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Jul 07, 2024

Wound healing requires more than just antiseptic cream and plasters. It’s an active effort that starts from within. Did you know that your physical and mental wellbeing can significantly affect how fast your wounds heal?

Good nutrition is essential to wound healing. A healthy diet provides the materials your body needs to build and repair tissue. Here's why good nutrition is essential for wound healing and how you can fuel your body to aid recovery.

How wounds heal – Understanding the phases

Wound healing isn’t one process. It’s four different processes that all require a lot of effort and time for the best possible outcome. Here’s how your body builds tissue and repairs wounds.

Haemostasis: Also known as blood clotting, this is the first phase of wound healing and begins almost immediately after injury. Blood vessels in the injured area constricts, and your body releases clotting factors to coagulate with fibrin, a protein that helps clot blood, resulting in a thrombus (a blood clot). This creates a temporary closure for the wound.

Inflammation: Phase two is inflammation. Your body’s immune system responds to the injury by sending white blood cells to the site to fight off bacteria and prevent infection. This process can last up to seven days for acute wounds, and even longer for chronic wounds. Inflammation is characterised by oedema (swelling), heat and pain at the wound site.

Proliferation: The building phase. Old, damaged tissue is replaced by granulation tissue (new connective tissue), and the wound undergoes angiogenesis (blood vessel formation) and epithelialisation (new skin that covers the wound).

Maturation (Remodelling): The final phase of wound healing may take months or even years, depending on the severity of the initial injury. Your body continually releases collagen to strengthen the new tissue and make it more flexible. The new tissue isn’t as strong as the old tissue it replaced and can be around 20% weaker.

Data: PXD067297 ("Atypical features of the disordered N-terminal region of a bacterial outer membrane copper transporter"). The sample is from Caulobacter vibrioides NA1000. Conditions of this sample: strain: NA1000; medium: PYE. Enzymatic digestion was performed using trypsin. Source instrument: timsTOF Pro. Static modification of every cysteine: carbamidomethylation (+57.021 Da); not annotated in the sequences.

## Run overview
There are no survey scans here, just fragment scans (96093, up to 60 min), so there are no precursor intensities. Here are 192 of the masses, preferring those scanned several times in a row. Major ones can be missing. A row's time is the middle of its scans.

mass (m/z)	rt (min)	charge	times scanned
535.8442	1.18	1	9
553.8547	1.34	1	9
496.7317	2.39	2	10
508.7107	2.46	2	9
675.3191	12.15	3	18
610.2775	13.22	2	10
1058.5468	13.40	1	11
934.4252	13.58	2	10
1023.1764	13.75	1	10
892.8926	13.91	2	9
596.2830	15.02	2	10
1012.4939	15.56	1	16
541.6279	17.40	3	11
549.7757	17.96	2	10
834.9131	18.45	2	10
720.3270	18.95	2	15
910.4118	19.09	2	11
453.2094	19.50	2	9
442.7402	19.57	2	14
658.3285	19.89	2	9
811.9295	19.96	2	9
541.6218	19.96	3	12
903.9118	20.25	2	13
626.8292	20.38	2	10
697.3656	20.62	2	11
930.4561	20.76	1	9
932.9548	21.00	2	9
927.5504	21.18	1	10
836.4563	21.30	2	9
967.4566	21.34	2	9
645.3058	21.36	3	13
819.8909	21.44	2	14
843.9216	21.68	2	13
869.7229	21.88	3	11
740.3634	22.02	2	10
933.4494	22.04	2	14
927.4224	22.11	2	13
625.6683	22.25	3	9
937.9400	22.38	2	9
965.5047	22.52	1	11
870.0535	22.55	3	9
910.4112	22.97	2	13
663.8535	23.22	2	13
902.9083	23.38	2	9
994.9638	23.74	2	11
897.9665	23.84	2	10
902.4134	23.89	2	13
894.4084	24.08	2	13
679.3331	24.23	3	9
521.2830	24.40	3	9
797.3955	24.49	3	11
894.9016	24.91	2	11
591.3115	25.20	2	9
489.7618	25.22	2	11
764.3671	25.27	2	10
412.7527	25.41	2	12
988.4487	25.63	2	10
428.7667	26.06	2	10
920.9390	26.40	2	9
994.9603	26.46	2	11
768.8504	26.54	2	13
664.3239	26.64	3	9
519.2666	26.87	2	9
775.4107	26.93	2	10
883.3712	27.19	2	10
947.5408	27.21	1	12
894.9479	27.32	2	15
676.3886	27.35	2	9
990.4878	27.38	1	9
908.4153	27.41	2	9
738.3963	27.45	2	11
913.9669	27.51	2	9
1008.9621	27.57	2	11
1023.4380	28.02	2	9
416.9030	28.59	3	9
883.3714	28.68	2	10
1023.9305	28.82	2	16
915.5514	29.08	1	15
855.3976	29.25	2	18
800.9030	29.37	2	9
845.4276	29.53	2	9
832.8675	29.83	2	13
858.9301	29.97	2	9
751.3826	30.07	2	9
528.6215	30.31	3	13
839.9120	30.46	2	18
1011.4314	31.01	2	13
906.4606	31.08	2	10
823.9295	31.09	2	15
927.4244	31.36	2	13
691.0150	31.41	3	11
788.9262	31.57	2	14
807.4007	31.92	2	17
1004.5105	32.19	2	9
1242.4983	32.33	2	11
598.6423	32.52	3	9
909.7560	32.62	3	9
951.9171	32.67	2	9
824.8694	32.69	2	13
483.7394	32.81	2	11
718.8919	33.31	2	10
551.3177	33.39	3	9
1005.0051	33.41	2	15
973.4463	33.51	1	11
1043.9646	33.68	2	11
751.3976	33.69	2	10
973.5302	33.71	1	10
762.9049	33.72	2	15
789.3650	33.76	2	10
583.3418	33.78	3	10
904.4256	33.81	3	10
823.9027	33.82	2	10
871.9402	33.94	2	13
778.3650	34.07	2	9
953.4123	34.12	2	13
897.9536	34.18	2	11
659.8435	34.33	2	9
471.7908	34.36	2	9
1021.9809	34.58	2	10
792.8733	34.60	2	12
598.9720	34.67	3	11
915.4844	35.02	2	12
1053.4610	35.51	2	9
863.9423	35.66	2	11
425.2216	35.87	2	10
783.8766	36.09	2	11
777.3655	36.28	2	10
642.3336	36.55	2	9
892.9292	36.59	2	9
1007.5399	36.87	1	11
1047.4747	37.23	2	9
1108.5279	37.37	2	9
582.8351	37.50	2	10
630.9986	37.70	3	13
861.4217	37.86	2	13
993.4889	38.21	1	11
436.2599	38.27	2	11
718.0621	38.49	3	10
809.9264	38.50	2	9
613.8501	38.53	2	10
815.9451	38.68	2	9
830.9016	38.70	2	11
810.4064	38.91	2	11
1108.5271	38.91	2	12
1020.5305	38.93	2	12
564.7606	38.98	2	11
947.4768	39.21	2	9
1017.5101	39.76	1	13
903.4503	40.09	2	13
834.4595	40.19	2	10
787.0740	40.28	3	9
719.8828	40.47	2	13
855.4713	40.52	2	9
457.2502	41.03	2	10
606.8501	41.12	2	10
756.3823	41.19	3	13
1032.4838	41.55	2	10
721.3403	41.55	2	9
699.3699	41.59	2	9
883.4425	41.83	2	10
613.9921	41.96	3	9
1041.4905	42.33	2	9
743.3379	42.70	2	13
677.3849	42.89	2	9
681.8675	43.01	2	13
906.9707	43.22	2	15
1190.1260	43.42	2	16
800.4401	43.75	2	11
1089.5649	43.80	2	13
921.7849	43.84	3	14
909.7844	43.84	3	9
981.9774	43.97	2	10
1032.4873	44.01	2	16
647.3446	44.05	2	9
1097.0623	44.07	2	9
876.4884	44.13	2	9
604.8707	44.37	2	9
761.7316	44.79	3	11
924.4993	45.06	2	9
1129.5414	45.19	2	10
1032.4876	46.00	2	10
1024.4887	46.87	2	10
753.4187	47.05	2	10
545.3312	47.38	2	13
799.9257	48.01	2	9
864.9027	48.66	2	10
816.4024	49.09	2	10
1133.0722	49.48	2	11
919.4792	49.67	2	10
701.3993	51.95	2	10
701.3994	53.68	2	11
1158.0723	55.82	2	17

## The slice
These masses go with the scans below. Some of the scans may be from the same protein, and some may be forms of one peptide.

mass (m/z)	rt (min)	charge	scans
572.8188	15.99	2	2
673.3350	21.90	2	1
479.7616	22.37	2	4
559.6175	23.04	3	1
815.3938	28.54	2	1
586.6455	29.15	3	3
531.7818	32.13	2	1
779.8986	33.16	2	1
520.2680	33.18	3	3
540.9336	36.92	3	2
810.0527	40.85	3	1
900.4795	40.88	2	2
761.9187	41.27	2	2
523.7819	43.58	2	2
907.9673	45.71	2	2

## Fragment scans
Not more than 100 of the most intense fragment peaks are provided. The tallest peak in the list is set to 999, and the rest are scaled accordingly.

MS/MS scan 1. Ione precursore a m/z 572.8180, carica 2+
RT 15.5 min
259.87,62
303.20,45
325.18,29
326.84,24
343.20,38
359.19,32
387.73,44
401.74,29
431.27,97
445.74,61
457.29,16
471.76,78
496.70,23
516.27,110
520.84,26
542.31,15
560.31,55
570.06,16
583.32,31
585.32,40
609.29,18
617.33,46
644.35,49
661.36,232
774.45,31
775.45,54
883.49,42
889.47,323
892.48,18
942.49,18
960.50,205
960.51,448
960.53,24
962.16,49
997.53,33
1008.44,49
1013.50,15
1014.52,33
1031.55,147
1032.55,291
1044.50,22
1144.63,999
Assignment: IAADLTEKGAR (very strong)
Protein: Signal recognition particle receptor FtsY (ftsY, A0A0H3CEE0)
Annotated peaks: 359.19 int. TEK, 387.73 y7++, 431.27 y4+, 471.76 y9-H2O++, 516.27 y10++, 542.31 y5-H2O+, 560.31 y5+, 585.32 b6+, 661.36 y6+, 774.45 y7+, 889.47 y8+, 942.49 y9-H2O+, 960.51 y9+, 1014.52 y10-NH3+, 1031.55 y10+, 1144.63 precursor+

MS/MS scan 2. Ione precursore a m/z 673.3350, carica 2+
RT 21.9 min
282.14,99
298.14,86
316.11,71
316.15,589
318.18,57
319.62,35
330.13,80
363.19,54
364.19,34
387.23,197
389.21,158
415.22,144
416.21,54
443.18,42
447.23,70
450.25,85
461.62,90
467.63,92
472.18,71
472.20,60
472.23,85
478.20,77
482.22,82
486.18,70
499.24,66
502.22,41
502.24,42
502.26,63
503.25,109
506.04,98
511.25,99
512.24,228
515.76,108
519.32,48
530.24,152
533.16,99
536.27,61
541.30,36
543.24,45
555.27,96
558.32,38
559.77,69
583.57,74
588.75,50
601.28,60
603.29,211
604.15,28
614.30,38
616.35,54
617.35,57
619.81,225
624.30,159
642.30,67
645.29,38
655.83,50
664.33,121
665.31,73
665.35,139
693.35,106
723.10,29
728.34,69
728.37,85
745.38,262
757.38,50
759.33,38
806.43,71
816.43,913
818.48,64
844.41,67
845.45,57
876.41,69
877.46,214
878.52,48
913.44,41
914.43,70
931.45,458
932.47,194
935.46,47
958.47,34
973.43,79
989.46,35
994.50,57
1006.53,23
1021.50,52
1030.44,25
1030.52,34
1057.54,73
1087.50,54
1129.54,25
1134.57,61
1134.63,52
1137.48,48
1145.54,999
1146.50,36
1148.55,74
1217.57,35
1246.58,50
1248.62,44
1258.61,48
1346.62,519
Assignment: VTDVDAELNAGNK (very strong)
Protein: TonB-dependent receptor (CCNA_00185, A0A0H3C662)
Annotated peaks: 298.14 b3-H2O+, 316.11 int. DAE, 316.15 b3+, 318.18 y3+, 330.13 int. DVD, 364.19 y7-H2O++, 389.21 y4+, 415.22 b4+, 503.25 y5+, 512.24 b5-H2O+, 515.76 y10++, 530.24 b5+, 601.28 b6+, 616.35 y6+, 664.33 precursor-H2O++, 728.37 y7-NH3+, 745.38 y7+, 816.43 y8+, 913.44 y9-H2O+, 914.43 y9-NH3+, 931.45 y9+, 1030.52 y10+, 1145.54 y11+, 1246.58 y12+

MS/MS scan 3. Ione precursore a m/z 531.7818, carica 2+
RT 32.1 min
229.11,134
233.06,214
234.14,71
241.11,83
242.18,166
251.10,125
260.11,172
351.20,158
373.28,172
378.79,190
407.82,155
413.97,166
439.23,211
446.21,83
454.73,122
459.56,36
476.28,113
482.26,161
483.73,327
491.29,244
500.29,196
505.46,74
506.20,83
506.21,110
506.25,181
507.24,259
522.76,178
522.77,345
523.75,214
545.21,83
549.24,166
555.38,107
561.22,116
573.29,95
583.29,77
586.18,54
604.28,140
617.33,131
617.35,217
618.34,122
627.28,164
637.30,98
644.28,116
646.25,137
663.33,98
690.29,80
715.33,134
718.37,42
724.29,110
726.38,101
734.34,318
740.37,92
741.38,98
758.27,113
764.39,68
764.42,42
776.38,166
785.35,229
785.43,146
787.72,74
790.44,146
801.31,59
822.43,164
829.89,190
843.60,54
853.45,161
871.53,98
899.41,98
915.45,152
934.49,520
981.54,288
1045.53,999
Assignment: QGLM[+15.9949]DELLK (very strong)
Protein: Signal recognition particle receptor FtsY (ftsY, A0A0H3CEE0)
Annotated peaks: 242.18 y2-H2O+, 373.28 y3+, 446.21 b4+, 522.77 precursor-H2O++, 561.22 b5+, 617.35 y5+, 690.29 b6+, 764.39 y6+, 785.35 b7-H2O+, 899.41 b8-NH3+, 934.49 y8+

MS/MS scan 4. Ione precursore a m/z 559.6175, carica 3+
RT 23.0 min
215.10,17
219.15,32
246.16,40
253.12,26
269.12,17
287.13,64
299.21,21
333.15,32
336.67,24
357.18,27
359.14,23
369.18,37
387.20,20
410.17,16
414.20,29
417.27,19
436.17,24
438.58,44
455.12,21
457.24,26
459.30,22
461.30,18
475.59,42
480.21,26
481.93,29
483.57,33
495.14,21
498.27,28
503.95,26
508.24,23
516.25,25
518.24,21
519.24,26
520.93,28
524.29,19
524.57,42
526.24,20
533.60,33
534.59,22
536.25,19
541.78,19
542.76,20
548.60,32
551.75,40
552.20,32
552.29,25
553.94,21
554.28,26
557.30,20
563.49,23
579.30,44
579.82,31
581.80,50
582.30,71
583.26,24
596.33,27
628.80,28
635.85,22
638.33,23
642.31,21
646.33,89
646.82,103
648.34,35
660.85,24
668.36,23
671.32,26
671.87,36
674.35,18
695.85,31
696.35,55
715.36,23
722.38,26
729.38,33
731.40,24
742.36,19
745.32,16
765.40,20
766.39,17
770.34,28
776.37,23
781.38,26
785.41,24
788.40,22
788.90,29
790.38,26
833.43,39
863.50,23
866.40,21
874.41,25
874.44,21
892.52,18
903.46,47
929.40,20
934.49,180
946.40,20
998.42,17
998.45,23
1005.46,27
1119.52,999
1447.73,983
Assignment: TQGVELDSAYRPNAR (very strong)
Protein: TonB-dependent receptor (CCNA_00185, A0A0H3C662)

What your body needs

  • Protein: Protein is crucial for tissue repair. Collagen, the protein that builds muscle, skin and bones makes up around 30% of your body's total protein.
  • Iron: Iron is essential to maintain blood haemoglobin levels (red blood cells that carry oxygen). Phase three of wound healing is especially reliant on haemoglobin.
  • Vitamin C: Vitamin C doesn’t just support your immune system, reducing the risk of infection, but helps your body absorb iron from food. Your body doesn’t store Vitamin C, so you need to get it in every day.
  • Zinc: Zinc is needed for cell growth and wound healing, and like Vitamin C, supports the immune system. A zinc deficiency could delay wound healing and increase your risk of infection.

Three tips for better wound healing

Aside from good nutrition, you can give your body the help it needs to function at its best.

Supplements: If you have specific nutrient deficiencies, consider supplements like collagen powder, multivitamins, and more. Speak to your healthcare provider first before starting any new supplement, as overdoing it can have the opposite effect.

Adequate calories: Your body needs energy to heal wounds. While you may not feel up to eating a lot when you are recovering, it’s essential that you give your body the fuel it needs.

Avoid alcohol and cigarettes: Smoking and excessive drinking can delay wound healing. Avoid both in totality if possible.

Mental wellbeing affects physical wellbeing

Stress and anxiety hurt your body. It can negatively impact the immune system and slow down the healing process. Rest, meditate and focus on your breathing of you’re feeling stressed or anxious. A psychologist can also help by teaching you how to centre yourself and work through any underlying concerns or stress triggers.

Your doctor may need to intervene

Your body is designed to be able to heal itself. If a wound is taking too long to heal, you may have a nutritional deficiency or an underlying health issue. Your GP can advise you on the best way to proceed and refer you to a specialist, if needed.

Remember, wound healing starts from within. So, fuel your body with everything it needs to heal itself so that you can go back to living the life you love.



The four phases of wound healing. VOHRA Wound Physicians. 2020. Available here.

Wound Healing – Learn how to help wounds heal fast, safely and with a reduced risk of scarring. Elastoplast. Accessed 2024. Available here.

Dietary information to promote wound healing. NHS UK. Accessed 2024. Available here.

Nutrition for Wound Healing. Saint Luke’s. Accessed 2024. Available here.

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